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Posts Tagged ‘poland

[LINK] “Romania Can Shine as Haven From Regional Politics, Minister Says”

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Bloomberg’s Andra Timu and Irina Vilcu note how Romania is trying to benefit from uncertainty in Poland.

Romania’s finance chief sees an opening for her nation to become eastern Europe’s go-to investment destination as nerves jangle over government policies in Poland, until recently the region’s top performer.

The second-poorest European Union member has been underestimated by investors and eclipsed by its neighbors for too long, said Finance Minister Anca Dragu, citing a calmer political backdrop and an economic expansion that’s set to surge more than 4 percent this year. Standard & Poor’s cut Poland’s credit rating on Jan. 15 on concern the new government is undermining the independence of institutions such as courts and media.

“There are certain developments in the region that have investors worried,” Dragu said Friday in an interview in Bucharest. “Compared with that, Romania’s economic growth is balanced and sustainable, we have an educated population and relative political stability that we need to appreciate more because we don’t have extremist parties that cause problems in other countries.”

Romania is no stranger to political drama itself: Dragu is part of a technocrat cabinet led by former European Commissioner Dacian Ciolos, who took over in November after anti-corruption protests in the European Union and NATO member prompted his predecessor to quit. It also faces competition to lure cash fleeing Poland from other local peers, such as the Czech Republic, a regional haven whose 10-year borrowing costs are lower than every country in the world except for Japan, Switzerland, Germany, and the Netherlands.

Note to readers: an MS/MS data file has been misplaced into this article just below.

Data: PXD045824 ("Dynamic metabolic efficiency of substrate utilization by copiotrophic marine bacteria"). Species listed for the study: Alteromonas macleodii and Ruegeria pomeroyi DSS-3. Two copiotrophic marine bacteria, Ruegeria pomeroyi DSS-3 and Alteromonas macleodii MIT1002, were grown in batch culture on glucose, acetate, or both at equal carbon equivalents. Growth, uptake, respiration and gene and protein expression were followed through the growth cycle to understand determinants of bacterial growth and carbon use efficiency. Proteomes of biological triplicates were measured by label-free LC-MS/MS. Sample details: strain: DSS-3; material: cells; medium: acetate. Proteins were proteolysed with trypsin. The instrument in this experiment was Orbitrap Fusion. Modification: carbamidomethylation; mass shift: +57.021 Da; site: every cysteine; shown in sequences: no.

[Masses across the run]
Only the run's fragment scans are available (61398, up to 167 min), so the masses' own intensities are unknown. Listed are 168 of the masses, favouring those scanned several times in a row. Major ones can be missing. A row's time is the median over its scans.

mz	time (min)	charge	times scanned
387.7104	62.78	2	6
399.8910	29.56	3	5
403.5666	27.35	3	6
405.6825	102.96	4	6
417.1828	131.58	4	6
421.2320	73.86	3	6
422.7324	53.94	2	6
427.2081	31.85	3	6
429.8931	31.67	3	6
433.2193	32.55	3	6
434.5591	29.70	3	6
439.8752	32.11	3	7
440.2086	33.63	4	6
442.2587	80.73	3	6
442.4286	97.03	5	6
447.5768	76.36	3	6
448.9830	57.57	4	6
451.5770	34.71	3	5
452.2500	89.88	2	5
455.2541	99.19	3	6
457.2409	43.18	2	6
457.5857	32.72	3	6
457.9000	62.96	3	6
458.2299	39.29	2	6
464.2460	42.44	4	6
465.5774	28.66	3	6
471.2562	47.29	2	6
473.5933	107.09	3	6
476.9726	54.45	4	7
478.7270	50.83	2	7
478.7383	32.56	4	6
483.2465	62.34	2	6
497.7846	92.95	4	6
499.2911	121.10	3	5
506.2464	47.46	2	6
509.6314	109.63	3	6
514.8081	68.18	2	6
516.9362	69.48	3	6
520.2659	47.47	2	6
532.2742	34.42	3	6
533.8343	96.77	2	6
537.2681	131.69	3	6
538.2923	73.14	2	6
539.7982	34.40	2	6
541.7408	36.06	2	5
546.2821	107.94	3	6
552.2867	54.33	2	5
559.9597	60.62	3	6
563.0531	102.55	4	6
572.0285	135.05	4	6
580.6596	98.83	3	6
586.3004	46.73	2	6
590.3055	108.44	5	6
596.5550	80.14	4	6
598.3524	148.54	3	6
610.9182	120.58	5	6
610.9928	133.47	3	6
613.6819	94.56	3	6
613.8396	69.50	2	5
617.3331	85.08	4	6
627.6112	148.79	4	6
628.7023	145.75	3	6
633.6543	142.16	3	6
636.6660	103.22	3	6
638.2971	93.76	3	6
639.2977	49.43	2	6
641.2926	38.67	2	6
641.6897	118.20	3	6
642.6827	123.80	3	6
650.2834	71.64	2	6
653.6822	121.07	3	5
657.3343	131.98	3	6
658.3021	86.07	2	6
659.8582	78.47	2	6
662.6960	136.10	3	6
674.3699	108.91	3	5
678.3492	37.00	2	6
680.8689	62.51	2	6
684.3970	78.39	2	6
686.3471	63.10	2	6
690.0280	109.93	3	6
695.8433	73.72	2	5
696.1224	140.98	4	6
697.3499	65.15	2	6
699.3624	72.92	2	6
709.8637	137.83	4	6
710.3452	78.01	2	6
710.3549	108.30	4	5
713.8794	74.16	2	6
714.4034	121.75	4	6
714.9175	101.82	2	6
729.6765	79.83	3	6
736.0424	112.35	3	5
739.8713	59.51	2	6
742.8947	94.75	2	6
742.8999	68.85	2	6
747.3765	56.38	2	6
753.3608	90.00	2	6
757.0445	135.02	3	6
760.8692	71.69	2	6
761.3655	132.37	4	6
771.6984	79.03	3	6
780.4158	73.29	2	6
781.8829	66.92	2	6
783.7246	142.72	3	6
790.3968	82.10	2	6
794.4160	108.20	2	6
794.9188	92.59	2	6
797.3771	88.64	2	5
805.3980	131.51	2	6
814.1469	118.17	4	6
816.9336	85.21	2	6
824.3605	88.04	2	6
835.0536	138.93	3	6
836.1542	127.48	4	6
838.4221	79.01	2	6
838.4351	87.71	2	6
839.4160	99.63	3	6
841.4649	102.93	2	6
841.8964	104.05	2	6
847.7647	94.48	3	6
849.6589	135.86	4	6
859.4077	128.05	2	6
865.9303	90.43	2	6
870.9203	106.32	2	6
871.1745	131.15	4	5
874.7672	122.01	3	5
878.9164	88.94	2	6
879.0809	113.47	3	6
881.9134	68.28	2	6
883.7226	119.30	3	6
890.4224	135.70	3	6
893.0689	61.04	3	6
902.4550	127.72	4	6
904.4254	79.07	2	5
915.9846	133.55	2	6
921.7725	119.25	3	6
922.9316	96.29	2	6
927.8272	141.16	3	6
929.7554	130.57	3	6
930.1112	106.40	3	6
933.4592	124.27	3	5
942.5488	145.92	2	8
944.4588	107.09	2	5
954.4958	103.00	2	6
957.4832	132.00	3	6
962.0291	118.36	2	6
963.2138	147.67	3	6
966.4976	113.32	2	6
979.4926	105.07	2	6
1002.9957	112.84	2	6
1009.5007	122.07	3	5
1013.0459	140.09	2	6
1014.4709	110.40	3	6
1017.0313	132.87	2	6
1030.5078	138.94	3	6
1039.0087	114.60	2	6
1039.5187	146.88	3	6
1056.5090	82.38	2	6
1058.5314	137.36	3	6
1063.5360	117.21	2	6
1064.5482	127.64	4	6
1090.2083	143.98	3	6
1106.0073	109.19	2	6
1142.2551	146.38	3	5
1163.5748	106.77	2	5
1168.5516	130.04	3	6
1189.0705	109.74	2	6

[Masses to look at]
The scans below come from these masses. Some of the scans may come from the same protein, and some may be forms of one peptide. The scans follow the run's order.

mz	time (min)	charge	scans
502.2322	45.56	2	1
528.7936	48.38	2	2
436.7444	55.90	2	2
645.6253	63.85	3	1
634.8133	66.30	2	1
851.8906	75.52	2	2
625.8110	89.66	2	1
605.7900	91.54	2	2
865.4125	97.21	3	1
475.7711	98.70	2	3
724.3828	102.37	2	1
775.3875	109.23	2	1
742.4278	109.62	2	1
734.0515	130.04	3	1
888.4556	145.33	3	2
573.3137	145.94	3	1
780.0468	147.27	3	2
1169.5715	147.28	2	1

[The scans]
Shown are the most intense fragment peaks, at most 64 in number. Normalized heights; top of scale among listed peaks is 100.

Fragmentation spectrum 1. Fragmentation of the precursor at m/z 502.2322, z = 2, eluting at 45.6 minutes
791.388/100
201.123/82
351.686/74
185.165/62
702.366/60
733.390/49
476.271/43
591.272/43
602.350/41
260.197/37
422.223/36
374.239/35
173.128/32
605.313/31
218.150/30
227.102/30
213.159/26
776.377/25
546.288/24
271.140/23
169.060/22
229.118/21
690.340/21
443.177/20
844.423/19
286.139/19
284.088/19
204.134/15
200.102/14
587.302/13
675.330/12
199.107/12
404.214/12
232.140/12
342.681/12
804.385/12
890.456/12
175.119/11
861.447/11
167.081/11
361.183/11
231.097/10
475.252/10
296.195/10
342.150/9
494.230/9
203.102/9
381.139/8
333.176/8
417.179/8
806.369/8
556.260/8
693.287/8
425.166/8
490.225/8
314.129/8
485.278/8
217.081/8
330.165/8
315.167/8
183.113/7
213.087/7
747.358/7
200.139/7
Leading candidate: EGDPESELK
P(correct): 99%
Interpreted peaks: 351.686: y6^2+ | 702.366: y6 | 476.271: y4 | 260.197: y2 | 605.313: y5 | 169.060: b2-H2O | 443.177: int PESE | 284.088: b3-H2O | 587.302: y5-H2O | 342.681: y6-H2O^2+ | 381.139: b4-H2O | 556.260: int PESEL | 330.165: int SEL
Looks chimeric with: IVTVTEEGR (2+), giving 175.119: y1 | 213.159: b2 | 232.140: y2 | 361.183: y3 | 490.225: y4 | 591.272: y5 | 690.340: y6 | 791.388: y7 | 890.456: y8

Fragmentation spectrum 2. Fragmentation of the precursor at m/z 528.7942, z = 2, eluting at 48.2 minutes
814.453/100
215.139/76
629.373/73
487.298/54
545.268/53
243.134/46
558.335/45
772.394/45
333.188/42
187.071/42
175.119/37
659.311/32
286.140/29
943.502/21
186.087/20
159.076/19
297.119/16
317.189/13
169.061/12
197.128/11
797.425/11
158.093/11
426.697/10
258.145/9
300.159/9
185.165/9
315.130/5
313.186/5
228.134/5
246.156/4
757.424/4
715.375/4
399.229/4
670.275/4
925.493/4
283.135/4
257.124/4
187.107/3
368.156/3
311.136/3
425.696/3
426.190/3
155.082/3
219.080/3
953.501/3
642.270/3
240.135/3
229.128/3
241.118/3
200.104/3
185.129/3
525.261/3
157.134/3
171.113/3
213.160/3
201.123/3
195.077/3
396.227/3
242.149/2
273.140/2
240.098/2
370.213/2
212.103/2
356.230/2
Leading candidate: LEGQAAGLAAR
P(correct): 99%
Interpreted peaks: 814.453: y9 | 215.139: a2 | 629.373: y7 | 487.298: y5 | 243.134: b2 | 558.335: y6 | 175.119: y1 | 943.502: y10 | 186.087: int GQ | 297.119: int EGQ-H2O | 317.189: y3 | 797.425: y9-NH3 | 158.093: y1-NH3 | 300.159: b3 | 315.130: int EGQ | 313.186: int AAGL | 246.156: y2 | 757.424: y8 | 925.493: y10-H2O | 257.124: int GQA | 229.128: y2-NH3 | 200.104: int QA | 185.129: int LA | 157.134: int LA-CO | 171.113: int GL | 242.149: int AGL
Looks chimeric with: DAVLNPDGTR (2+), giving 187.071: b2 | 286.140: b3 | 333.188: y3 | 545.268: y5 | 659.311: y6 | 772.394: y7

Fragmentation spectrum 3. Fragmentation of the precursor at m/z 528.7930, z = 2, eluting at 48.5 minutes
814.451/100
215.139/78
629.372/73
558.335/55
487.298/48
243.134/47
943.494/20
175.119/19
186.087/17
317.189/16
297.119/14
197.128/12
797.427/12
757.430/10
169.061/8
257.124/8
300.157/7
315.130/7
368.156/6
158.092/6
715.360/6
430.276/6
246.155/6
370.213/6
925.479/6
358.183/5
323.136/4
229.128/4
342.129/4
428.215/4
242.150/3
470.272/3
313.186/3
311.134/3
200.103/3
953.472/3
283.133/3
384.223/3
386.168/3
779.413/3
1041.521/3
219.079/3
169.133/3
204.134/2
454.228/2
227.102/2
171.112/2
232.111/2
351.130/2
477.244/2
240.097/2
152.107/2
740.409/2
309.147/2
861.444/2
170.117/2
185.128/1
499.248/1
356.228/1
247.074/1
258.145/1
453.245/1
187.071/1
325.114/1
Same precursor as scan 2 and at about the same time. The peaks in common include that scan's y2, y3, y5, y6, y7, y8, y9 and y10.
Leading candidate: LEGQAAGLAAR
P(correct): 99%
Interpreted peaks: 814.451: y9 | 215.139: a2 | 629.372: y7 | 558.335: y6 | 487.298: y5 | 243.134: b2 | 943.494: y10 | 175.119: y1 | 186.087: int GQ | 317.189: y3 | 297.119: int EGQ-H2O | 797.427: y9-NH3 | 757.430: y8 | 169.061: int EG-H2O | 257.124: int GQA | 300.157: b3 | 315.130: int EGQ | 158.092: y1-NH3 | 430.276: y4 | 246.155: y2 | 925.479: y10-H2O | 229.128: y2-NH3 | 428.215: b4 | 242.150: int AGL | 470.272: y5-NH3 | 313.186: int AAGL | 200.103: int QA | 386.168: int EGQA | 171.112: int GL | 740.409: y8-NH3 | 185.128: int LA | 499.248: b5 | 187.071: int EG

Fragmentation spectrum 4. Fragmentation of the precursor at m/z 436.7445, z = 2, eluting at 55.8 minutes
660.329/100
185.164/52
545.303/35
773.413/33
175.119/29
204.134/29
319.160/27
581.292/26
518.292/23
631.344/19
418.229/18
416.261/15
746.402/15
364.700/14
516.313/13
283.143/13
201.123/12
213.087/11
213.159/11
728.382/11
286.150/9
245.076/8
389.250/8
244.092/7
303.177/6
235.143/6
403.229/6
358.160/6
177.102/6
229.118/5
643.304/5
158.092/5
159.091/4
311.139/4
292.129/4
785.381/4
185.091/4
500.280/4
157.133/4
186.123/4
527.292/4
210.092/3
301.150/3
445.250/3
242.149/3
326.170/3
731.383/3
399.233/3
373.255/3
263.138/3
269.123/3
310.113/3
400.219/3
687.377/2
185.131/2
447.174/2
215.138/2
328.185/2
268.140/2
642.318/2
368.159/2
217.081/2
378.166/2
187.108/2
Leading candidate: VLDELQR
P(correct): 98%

Written by Randy McDonald

February 4, 2016 at 5:33 pm

[LINK] “Euroradio: from Warsaw for Belarus”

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Writing at Open Democracy, Lorenzo Berardi explores Poland’s role as a base for opposition radio broadcasting into Belarus.

It’s a rainy Saturday afternoon in December 2015 and many cars sporting Belarusian number plates are maneuvering their way in and out of the parking lot of Centrum Handlowy Marki, a shopping centre on the eastern outskirts of Warsaw. As there are only 200 kilometres separating the Polish capital from the border with Belarus this is hardly a surprising sight. The distance between Warsaw and Minsk is less than the one between the Polish capital and Berlin.

Both Poland and Belarus held presidential elections last year. In May 2015 Polish voters chose the then underdog candidate, Andrzej Duda, instead of backing the president in office, Bronisław Komorowski (an outcome confirmed by the following parliamentary elections). In October last year Belarusians voted en masse for their president running for his fifth term. Alexander Lukashenko has now been leading Belarus for twenty-one years in a row, winning the latest elections with a staggering 83.47% of the vote.

To the casual observer such a landslide victory may suggest that Belarus is a stable and united country, but in fact part of Lukashenko’s success lies in controlling the national media. So much so that today only the friendly voices of State-approved televisions, radios and newspapers can be read and heard in Belarus, with the only exceptions being a few independent websites and online newspapers.

No surprise then that neighbouring Poland hosts many independent Belarusian media organisations backed by international subjects and targeting the 9.5 million people living in Belarus as their main audience. A list of Belarusian ‘non-State’ media broadcasting from Poland includes the satellite television channel Belsat TV, the website of the Charter 97 organisation as well as radio stations such as Białystok based Radio Racyja and Warsaw based Eŭrapéjskaje Rádyjo dla Biełarúsi (European Radio for Belarus).

Written by Randy McDonald

January 20, 2016 at 3:18 pm

[LINK] “Russia and Ukraine Finally Break Up”

Leonid Bershidsky notes that Russia and Ukraine are finally breaking up, and that this should offer some hope for Ukraine.

Russia and Ukraine have spent most of their post-Soviet history as Siamese twins, but for the last two years they’ve been undergoing political and economic separation surgery. It will probably be more or less complete in 2016, and though both twins are in for a grim period, the weaker one, Ukraine, has the better prospects in some ways.